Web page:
Looking to add a dash of comedy to your Valentine’s Day? Maybe with a side of frips? Get ready, because the New England Classic (NEC) is ready to make hearts melt like panini sandwiches with their Datamatch Valentine’s Day survey. Whether you are looking for your future partner or for new friends, the quiz results have something to offer every participant.
The survey was originally started by the Harvard Computer Society in 1994. Last year, Harvard reached out to the New England Classic asking if they would like to expand the survey to BC’s campus. In 2019, there were 14 colleges that took part in the survey, and now more than 20 colleges are writing their own Datamatch questions.
Datamatch was so successful at BC last year—bringing in 1,572 users—that NEC is continuing the survey this year complete with new features for participants to enjoy. Due to the high turnout last February, Harvard has given NEC much freedom in terms of how they compose their questions (although Harvard will still look over a final draft).
“I don’t think they were expecting the response to be as great as it was,” Ray Cai, MCAS ’22 and staff writer for the New England Classic, says.
Harvard provides the program’s algorithm, which aligns students based on their different responses to humorous and BC-specific questions written by members of the New England Classic; namely, Shea Rulon, CSOM ‘20 and NEC Marketing and Business Director, as well as Peter Zogby, MCAS ‘21 and NEC Managing Editor.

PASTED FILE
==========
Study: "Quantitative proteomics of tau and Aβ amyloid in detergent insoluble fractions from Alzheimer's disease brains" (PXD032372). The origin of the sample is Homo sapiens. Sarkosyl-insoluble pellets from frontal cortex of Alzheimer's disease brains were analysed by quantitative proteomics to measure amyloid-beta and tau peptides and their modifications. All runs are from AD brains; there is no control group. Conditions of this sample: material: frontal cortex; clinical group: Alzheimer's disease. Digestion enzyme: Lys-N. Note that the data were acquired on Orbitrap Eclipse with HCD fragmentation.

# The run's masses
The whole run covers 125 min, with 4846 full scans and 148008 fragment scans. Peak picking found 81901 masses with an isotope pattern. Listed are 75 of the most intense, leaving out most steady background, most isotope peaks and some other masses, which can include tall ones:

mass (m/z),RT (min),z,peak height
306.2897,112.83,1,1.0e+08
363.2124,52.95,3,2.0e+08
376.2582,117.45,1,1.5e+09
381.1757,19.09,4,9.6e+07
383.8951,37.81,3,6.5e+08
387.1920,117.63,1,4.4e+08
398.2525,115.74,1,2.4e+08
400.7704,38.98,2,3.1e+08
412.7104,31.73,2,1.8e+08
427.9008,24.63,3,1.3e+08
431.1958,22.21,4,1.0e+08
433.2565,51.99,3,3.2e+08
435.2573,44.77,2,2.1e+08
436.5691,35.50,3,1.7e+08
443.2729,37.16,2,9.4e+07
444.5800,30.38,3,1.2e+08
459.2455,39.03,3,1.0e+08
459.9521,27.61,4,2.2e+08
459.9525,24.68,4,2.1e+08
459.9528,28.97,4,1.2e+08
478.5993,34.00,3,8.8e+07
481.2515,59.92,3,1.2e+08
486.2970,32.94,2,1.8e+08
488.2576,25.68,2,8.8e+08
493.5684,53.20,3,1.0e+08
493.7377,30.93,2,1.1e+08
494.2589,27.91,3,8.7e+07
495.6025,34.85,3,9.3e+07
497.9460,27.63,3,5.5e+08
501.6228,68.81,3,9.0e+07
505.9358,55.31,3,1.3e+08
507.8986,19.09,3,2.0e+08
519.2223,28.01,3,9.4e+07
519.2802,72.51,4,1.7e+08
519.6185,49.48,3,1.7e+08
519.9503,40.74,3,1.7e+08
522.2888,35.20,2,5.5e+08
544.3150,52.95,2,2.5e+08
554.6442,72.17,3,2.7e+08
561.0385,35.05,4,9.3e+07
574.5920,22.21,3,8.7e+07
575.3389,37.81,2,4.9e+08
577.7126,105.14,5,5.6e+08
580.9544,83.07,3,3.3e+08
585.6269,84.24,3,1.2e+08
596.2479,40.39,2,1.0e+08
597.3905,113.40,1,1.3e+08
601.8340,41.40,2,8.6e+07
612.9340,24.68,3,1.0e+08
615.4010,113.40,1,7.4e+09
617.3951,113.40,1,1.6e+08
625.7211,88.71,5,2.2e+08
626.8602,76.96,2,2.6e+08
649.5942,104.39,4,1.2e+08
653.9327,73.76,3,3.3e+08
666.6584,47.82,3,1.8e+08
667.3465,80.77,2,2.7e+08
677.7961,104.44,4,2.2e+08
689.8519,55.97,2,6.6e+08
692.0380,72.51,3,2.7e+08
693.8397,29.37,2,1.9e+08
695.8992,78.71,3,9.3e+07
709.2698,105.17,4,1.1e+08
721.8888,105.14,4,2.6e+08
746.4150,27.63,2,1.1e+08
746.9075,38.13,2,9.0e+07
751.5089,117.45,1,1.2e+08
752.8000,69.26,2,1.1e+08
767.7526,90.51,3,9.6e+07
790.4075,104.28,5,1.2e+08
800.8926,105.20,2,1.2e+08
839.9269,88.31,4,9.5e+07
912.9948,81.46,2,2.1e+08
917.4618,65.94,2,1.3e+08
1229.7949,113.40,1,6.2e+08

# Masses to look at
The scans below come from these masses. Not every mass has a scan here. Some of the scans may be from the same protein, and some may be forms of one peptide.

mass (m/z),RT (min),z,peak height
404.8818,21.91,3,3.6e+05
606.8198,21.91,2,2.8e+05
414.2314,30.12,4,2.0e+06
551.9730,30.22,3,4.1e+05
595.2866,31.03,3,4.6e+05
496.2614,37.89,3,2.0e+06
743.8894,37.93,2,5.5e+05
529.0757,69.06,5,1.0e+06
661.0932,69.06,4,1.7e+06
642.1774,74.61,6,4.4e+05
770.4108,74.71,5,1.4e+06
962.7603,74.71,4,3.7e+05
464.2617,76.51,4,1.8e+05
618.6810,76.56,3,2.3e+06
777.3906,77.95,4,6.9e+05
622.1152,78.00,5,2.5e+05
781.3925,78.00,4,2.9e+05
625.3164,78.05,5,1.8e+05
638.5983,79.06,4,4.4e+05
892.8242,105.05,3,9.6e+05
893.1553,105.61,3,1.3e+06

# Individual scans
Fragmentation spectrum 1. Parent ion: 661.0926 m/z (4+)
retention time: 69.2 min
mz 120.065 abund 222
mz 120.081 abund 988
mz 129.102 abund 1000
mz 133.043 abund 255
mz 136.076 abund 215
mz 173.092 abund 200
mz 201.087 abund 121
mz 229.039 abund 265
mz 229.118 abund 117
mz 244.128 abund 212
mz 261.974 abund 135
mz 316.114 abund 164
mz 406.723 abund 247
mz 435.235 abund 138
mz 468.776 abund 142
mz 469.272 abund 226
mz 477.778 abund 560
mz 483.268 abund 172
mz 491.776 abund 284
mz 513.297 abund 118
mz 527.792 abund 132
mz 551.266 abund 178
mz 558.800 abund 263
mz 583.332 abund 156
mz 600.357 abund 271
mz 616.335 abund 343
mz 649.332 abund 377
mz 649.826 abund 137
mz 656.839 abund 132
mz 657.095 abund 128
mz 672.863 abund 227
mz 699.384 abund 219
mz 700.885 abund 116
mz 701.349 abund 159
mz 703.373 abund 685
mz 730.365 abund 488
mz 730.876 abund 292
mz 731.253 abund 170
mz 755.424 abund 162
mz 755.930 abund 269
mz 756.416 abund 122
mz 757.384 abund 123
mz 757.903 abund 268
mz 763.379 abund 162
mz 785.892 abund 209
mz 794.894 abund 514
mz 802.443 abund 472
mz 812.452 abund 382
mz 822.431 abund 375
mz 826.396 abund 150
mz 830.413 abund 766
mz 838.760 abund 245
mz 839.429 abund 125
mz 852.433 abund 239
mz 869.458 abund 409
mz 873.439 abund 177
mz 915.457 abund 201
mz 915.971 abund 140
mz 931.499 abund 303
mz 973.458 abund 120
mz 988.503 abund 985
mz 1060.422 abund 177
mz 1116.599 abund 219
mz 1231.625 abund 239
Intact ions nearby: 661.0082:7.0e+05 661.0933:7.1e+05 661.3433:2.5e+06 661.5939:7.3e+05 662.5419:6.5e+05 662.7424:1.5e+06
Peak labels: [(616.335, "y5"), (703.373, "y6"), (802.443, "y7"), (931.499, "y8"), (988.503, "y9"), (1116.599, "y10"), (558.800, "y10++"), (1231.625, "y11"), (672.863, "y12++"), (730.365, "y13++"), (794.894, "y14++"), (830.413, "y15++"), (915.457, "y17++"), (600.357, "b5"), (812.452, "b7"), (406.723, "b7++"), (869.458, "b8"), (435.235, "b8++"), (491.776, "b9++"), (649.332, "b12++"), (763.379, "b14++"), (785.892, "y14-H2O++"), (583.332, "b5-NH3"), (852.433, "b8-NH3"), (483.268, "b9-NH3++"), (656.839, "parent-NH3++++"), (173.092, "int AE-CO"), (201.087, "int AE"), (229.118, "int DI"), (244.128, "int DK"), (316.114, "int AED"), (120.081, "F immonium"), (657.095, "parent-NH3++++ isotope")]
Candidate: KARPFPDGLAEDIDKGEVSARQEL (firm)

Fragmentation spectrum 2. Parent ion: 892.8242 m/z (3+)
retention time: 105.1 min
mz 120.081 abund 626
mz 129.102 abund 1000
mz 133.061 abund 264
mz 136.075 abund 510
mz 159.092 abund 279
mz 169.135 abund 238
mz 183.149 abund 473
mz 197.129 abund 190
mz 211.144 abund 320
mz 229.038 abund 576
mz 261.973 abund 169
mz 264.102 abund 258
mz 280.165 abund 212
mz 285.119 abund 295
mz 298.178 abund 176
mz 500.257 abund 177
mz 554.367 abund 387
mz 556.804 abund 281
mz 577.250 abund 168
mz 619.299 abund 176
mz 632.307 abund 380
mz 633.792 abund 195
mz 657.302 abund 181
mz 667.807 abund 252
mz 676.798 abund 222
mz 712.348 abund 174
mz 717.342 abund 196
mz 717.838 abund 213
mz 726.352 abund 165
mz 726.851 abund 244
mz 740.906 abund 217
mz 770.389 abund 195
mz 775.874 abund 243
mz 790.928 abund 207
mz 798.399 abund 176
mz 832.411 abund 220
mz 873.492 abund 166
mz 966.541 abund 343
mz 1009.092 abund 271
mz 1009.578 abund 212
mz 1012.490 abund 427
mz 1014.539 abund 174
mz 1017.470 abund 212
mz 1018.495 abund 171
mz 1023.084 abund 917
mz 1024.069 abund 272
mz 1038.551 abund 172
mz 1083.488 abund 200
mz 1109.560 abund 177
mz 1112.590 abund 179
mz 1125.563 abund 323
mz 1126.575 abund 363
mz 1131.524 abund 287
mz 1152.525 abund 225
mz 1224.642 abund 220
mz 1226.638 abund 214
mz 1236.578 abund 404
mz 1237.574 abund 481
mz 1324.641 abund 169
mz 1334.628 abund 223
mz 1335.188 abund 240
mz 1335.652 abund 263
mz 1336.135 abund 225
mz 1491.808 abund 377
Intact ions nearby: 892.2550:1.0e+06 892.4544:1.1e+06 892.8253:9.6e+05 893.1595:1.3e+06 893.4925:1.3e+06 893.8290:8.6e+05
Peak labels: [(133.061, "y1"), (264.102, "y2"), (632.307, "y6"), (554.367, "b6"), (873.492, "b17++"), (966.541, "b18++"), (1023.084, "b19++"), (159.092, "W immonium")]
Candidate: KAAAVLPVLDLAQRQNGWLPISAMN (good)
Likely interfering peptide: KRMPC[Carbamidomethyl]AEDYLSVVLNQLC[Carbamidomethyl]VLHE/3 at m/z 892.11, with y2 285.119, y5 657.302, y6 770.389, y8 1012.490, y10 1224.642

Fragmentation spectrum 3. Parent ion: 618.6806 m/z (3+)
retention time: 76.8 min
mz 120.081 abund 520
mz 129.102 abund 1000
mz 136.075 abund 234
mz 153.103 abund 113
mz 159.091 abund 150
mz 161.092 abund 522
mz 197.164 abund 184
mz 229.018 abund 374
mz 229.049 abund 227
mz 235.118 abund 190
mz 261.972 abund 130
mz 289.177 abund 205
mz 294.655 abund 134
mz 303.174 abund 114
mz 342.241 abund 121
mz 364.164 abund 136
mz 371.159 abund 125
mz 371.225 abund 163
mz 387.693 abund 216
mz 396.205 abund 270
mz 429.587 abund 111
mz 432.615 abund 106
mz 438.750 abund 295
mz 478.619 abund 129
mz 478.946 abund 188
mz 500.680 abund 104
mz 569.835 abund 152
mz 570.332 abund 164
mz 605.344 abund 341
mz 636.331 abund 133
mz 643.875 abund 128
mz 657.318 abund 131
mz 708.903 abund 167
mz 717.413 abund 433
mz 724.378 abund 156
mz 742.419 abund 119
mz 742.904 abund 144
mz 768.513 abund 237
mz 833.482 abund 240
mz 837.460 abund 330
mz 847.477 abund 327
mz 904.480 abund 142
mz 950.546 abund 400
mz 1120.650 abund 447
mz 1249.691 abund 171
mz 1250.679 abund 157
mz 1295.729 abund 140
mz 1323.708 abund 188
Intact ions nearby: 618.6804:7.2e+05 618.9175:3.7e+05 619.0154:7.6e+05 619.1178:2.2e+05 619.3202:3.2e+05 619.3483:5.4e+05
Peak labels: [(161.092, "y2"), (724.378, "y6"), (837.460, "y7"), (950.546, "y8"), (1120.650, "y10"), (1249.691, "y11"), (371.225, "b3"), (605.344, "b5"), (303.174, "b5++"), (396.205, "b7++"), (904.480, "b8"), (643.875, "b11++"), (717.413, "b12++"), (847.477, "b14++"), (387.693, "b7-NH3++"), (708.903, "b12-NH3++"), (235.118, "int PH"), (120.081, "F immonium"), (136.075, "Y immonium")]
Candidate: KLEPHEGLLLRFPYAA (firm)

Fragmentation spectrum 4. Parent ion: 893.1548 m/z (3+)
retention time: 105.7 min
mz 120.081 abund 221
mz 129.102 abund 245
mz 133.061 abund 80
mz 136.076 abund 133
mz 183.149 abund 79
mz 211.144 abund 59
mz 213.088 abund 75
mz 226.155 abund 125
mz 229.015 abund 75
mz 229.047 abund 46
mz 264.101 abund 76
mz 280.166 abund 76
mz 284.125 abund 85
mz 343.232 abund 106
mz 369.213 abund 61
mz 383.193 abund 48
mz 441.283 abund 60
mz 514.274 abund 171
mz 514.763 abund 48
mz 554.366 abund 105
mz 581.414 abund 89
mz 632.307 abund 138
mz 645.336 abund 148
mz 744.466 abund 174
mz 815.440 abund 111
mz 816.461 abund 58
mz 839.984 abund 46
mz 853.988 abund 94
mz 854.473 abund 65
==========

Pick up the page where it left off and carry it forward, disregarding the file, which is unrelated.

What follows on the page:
“[Harvard has] the framework done and the coding,” Zogby says, “and we write the questions and tailor [the survey] as much as we can and then pub it nonstop.”
In order to fill out the survey, one enters his or her BC email address in order to be matched with others on campus. Additional preliminary questions include where you live on campus, your gender, and the gender(s) you are interested in being matched with. Students can choose if they are looking for a romantic or platonic pairing. They also have the option of uploading a picture for their profile.
This year, Datamatch was released on February 7, and students will have until February 14 to register and answer questions. At 7 a.m. on February 14 the matches will be revealed. Each person receives ten matches, and the top three are mutual. For those who anticipated singlehood this Valentine’s Day, Datamatch provides something to look forward to.
When it comes to writing the actual questions for the survey, NEC approaches them in a similar way to their well-known satirical articles.
“We try to think of that thing in the back of your head about BC that you don’t realize is funny until you spin it the right way,” Rulon explains.
Zogby goes on to say they write the questions in a rhythmic way: “With the multiple-choice format there’s a new way to write jokes and it’s really fun because there is a lot of versatility in how we put different spins on them.”
Five different spins, to be exact––one for each of the five answers per question. They arranged the responses in a pattern, beginning with two somewhat reasonable answers, then a wacky response followed by one that dials the question back a notch, and ending with a silly answer again.
“You have to hit every way that people could read into the joke,” Zogby says, outlining the method.